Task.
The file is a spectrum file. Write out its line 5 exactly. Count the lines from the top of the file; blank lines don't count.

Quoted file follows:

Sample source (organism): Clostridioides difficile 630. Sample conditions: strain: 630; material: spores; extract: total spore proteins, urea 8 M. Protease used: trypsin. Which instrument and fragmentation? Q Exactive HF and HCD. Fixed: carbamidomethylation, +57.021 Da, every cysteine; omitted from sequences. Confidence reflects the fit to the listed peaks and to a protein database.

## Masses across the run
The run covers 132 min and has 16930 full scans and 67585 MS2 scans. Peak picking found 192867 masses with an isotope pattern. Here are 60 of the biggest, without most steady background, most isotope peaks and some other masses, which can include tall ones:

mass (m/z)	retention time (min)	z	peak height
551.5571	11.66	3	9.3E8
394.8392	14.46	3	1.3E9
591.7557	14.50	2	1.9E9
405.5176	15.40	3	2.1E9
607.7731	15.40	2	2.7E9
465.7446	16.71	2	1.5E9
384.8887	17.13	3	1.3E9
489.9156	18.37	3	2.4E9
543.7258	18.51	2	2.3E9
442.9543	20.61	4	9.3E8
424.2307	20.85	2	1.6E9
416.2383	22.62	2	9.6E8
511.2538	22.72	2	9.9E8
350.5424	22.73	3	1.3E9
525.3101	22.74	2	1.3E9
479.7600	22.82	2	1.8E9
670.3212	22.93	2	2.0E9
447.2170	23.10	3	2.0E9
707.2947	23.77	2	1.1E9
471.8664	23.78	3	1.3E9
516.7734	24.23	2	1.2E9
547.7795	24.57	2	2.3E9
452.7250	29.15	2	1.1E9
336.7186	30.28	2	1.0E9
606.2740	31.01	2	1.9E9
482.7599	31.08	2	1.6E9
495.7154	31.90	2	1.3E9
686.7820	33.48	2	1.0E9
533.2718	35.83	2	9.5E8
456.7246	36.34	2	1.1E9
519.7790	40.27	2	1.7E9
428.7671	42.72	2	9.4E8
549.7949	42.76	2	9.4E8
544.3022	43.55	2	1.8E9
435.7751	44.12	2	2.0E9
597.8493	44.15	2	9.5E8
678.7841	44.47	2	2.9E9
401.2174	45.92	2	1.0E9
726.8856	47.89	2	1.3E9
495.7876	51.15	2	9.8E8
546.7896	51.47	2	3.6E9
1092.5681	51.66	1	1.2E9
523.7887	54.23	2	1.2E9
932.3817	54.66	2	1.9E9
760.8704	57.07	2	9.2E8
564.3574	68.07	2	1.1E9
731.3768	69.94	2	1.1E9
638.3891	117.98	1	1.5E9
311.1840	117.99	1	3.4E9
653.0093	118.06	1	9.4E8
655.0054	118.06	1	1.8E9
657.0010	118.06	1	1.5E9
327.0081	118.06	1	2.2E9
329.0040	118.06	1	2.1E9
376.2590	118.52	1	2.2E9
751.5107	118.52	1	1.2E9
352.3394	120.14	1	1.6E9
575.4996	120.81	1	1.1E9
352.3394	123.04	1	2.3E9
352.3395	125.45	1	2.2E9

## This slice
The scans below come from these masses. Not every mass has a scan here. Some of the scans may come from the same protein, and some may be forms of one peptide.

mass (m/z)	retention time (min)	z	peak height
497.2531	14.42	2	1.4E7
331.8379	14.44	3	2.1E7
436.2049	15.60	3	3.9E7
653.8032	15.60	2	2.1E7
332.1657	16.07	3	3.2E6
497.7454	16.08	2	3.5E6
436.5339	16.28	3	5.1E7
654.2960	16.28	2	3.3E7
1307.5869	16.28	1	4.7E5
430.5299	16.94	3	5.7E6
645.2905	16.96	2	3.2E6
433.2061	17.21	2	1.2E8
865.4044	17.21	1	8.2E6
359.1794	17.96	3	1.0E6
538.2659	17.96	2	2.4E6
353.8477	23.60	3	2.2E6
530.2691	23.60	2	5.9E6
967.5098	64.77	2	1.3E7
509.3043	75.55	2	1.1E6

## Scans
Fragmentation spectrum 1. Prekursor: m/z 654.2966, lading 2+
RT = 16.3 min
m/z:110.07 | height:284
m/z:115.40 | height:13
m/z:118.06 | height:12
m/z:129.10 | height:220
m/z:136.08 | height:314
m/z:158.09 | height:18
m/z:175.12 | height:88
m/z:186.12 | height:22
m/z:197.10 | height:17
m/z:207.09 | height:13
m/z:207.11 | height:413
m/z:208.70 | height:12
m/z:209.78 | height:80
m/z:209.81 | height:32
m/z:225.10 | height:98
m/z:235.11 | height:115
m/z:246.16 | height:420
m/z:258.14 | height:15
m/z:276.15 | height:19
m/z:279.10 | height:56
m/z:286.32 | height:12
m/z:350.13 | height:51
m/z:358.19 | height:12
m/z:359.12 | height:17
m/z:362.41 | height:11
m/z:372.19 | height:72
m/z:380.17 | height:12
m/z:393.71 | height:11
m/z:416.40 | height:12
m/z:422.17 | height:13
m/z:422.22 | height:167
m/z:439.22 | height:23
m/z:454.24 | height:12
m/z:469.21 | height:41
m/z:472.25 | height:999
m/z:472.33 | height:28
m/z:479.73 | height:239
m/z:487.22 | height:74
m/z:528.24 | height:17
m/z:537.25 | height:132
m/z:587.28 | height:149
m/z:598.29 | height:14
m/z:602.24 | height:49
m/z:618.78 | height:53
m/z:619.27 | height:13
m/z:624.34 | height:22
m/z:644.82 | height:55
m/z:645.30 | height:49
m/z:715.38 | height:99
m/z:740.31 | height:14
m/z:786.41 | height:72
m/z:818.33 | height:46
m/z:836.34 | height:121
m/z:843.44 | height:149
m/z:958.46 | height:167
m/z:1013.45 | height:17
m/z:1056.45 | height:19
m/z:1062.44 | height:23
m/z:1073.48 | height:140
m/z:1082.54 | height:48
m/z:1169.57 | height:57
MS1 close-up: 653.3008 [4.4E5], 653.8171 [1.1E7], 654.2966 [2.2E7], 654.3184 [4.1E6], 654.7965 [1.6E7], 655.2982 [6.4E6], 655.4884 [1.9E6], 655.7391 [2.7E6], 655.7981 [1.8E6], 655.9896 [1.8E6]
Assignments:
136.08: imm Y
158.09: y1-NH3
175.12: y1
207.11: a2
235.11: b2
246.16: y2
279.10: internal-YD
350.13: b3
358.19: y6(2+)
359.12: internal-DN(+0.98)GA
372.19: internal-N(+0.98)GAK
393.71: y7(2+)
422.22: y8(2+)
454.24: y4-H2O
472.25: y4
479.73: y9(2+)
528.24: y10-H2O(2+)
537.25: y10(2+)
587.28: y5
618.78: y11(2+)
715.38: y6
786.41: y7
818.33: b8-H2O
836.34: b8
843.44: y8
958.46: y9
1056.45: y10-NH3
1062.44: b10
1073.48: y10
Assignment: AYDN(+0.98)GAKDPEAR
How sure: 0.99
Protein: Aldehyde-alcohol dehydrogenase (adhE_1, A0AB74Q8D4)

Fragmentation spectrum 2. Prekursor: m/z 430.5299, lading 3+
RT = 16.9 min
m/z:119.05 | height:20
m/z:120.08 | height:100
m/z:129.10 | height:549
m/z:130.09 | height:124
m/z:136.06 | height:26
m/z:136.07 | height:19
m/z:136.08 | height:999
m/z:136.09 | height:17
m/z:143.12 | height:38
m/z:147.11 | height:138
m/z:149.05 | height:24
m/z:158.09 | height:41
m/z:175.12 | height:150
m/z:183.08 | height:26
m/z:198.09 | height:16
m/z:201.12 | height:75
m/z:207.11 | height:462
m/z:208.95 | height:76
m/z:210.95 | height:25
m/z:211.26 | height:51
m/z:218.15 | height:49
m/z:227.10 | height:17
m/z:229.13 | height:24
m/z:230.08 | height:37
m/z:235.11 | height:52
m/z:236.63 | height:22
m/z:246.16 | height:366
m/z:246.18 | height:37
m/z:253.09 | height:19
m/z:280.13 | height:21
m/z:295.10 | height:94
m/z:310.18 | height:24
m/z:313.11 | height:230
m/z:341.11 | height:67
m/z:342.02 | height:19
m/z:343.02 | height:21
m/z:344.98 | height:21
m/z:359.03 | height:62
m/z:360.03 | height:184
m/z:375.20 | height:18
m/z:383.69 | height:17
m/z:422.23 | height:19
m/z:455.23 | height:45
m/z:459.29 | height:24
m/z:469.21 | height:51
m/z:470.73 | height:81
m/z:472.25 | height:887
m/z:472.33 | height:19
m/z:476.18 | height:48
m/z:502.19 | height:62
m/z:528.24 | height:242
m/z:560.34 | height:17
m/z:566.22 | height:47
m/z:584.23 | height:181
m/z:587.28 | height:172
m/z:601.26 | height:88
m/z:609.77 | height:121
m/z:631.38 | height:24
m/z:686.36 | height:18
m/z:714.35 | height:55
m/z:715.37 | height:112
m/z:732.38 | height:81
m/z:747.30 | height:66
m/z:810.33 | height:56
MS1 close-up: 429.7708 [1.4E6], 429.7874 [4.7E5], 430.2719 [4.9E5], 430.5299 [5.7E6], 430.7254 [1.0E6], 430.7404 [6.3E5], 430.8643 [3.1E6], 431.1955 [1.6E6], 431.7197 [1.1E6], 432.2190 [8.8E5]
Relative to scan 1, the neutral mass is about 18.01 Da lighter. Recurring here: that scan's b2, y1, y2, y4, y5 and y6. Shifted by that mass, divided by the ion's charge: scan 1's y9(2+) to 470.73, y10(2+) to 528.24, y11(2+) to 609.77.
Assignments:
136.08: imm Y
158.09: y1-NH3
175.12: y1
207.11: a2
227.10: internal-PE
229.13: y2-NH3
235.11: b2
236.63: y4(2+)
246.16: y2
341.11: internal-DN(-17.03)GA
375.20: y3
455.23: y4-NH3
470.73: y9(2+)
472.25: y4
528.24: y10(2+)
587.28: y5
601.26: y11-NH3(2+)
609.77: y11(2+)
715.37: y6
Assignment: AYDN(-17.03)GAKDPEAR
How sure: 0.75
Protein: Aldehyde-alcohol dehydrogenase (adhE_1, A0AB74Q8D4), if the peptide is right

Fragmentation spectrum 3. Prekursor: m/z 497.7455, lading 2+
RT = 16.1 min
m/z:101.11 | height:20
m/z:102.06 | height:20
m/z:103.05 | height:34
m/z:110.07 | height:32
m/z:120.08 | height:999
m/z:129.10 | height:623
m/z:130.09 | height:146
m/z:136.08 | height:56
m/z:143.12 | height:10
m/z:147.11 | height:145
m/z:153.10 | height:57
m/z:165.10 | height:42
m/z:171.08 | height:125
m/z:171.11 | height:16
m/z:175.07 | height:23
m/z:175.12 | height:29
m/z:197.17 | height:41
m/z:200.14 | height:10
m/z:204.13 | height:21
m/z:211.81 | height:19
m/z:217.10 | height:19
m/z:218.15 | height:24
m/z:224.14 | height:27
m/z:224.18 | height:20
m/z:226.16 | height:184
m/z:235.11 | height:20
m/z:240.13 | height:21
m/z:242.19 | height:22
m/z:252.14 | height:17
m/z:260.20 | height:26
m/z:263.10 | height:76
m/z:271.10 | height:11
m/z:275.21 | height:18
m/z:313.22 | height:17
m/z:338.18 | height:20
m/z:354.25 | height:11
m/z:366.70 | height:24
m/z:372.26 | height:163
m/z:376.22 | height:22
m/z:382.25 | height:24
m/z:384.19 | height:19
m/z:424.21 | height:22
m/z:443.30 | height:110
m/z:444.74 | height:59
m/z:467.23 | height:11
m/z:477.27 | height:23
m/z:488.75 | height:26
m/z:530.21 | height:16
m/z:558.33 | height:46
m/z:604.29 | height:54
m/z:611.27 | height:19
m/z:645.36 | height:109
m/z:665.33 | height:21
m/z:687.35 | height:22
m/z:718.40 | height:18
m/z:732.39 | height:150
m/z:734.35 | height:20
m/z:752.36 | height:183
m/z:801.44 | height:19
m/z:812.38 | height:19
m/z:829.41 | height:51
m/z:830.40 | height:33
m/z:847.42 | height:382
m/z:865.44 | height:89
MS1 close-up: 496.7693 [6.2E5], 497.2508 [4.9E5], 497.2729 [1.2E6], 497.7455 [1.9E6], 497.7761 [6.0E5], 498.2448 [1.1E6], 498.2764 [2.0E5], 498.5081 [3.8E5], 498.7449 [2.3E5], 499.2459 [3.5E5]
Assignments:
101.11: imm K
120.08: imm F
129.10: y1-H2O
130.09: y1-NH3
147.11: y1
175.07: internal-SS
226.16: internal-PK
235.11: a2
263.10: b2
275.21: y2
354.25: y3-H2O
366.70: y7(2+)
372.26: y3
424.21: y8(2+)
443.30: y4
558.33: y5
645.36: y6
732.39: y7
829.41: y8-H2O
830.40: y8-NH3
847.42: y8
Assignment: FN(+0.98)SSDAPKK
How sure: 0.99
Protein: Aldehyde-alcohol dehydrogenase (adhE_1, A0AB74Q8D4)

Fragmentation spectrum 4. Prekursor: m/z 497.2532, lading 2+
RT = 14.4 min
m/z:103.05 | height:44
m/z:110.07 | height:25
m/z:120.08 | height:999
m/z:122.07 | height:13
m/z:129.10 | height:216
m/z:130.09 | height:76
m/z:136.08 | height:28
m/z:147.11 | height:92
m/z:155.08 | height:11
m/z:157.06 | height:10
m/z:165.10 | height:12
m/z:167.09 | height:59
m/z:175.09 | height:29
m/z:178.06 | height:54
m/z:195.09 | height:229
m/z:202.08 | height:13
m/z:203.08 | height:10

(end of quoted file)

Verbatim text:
551.5571	11.66	3	9.3E8